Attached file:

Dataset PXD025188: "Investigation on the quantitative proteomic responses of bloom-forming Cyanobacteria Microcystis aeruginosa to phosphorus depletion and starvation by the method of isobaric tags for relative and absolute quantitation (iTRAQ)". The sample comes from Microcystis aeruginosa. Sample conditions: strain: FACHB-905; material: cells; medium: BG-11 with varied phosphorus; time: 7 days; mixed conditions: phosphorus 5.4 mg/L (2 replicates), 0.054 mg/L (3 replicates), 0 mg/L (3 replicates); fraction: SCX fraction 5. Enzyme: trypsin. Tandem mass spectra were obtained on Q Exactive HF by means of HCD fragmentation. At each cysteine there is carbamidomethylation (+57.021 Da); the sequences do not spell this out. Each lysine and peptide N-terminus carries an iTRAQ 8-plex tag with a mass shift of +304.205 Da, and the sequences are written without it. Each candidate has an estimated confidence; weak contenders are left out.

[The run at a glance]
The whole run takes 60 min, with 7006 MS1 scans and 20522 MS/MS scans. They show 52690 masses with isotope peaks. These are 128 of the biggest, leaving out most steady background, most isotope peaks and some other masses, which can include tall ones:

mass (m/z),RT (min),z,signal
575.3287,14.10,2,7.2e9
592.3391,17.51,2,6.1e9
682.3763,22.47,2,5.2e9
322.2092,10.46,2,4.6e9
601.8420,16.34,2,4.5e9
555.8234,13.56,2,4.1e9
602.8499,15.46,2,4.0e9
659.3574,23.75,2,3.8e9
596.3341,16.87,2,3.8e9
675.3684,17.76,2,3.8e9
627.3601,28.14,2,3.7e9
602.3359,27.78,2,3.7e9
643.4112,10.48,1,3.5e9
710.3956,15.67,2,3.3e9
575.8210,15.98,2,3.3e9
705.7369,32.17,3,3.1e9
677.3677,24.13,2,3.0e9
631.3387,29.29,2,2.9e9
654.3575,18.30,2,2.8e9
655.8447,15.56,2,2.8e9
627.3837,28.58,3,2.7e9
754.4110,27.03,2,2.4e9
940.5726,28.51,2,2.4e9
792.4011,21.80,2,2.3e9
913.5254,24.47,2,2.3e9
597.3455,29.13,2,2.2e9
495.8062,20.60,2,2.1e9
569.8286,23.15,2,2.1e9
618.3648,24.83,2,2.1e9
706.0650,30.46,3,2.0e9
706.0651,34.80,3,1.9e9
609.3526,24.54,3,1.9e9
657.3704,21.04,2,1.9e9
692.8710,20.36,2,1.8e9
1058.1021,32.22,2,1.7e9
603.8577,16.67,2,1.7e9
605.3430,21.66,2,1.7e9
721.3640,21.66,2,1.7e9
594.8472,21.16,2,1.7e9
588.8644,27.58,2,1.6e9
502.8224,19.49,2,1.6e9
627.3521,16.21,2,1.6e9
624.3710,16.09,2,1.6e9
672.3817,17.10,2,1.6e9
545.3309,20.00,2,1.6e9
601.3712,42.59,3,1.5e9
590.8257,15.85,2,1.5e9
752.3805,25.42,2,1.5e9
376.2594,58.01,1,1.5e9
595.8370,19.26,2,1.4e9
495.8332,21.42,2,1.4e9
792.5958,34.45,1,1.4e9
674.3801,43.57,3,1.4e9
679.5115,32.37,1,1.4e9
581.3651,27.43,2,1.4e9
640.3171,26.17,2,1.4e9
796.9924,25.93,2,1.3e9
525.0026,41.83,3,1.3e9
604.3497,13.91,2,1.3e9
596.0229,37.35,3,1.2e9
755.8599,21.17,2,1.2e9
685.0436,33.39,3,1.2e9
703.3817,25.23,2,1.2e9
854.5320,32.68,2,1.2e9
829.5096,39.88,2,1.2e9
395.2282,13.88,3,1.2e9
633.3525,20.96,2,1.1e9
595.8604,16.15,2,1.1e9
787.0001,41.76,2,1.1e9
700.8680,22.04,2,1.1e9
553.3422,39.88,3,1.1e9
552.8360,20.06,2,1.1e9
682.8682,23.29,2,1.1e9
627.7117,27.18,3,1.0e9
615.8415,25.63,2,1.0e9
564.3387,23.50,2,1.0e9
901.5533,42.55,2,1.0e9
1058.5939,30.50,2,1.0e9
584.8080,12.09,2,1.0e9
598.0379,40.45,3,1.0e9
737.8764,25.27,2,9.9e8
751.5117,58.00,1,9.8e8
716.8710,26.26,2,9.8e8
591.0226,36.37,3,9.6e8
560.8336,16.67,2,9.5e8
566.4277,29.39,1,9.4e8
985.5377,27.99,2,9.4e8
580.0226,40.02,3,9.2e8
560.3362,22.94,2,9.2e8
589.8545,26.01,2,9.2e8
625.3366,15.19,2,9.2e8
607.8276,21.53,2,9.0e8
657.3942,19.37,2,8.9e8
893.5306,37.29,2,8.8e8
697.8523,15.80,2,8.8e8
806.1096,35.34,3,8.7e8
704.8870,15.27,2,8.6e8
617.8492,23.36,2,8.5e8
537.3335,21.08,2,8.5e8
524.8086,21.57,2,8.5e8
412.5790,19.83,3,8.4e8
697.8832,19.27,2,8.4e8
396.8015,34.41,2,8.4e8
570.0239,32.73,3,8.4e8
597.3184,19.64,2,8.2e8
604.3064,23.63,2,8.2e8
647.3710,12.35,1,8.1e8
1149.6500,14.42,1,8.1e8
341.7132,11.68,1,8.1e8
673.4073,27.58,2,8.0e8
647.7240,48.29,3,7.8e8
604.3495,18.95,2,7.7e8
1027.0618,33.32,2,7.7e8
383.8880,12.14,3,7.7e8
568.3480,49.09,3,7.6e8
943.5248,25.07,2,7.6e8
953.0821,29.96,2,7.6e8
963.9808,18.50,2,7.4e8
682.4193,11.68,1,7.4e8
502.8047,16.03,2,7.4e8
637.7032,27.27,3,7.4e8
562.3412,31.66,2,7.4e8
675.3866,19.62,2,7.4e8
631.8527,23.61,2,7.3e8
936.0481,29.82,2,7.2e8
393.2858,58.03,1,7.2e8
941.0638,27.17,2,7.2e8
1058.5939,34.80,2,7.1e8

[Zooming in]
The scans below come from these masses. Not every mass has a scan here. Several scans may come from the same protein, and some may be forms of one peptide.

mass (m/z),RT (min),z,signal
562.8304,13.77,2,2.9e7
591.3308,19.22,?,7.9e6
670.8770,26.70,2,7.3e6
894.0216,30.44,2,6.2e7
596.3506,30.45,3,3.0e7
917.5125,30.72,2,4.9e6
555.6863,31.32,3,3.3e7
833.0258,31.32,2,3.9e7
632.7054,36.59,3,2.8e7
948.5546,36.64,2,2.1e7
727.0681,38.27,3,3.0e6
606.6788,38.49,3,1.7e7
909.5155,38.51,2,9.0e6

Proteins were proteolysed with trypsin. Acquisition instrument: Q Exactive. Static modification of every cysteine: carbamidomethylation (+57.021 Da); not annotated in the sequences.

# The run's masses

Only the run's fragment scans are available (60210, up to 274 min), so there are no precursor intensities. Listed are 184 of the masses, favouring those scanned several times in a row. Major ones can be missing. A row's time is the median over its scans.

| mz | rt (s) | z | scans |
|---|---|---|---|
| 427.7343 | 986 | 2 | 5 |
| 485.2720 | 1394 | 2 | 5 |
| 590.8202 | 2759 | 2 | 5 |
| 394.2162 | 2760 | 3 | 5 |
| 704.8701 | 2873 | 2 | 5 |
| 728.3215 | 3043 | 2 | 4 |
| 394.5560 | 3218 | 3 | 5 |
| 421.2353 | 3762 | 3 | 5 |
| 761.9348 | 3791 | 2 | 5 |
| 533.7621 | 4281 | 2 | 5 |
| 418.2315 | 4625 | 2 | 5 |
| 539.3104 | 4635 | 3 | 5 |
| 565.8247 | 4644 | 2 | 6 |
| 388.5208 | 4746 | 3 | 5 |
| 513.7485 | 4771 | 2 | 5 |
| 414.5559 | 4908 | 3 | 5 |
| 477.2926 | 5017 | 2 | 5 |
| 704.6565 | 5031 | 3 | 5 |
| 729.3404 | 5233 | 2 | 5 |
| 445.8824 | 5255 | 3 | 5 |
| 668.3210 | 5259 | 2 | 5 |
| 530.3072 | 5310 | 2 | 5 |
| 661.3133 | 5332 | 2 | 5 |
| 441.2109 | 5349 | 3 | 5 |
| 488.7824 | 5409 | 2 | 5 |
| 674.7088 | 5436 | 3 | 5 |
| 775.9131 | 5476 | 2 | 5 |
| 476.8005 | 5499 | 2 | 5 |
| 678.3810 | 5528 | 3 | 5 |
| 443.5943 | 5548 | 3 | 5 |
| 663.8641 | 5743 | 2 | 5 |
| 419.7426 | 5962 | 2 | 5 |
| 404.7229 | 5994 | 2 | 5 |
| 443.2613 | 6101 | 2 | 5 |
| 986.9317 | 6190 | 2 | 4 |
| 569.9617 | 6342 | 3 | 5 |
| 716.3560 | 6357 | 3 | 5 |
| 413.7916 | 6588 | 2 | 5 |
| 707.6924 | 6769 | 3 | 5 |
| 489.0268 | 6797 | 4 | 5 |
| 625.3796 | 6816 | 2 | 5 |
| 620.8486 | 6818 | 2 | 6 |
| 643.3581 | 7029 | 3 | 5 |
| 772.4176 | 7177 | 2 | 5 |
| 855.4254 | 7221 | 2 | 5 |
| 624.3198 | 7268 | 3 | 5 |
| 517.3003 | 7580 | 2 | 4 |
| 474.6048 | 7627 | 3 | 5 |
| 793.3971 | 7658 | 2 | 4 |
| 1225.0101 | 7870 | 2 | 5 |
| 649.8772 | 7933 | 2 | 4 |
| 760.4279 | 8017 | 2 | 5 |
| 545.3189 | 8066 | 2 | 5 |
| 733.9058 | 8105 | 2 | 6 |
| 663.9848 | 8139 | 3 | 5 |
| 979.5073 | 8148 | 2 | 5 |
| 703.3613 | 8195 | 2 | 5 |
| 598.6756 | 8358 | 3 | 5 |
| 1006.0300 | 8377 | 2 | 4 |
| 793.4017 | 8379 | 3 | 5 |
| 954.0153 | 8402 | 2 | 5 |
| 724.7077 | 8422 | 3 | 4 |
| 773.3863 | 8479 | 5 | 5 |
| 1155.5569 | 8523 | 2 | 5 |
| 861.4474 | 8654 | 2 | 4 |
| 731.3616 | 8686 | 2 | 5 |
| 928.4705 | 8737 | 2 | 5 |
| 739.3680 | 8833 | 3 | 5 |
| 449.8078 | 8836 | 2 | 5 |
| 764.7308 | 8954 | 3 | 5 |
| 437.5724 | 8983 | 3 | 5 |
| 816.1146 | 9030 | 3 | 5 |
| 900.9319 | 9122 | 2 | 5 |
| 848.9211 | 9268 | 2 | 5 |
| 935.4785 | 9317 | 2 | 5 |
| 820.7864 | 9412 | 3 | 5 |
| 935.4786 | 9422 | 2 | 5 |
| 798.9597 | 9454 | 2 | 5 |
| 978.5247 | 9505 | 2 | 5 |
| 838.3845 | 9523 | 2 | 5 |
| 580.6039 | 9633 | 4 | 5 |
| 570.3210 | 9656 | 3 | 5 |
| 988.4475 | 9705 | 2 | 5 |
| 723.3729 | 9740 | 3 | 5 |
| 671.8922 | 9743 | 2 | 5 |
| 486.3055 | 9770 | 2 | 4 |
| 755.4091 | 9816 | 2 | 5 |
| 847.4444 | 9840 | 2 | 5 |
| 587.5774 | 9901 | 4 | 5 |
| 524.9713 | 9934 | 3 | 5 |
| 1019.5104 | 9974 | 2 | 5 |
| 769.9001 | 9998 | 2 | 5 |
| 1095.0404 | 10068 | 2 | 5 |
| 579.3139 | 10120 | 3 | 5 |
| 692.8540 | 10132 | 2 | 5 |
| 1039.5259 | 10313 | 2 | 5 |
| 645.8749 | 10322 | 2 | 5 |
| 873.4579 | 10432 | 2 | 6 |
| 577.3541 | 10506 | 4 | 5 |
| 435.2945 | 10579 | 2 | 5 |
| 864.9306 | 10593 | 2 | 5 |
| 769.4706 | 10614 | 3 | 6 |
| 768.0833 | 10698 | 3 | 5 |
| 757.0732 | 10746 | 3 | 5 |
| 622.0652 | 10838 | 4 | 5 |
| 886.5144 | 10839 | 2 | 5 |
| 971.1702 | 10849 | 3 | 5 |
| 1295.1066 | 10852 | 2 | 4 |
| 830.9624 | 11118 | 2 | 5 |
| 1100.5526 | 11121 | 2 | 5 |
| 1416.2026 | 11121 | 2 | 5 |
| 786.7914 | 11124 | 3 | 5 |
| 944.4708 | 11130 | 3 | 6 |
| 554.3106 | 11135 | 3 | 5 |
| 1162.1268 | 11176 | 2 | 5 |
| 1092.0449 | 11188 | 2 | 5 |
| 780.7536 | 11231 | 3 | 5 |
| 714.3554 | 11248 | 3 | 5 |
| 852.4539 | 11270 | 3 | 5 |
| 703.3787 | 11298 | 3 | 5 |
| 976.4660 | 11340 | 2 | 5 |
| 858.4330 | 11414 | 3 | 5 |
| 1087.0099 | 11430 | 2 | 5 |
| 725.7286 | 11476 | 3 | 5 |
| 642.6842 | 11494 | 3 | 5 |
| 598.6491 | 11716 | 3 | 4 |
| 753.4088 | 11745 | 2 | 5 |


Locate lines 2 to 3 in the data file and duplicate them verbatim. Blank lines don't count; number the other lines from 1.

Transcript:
[The run at a glance]
The whole run takes 60 min, with 7006 MS1 scans and 20522 MS/MS scans. They show 52690 masses with isotope peaks. These are 128 of the biggest, leaving out most steady background, most isotope peaks and some other masses, which can include tall ones: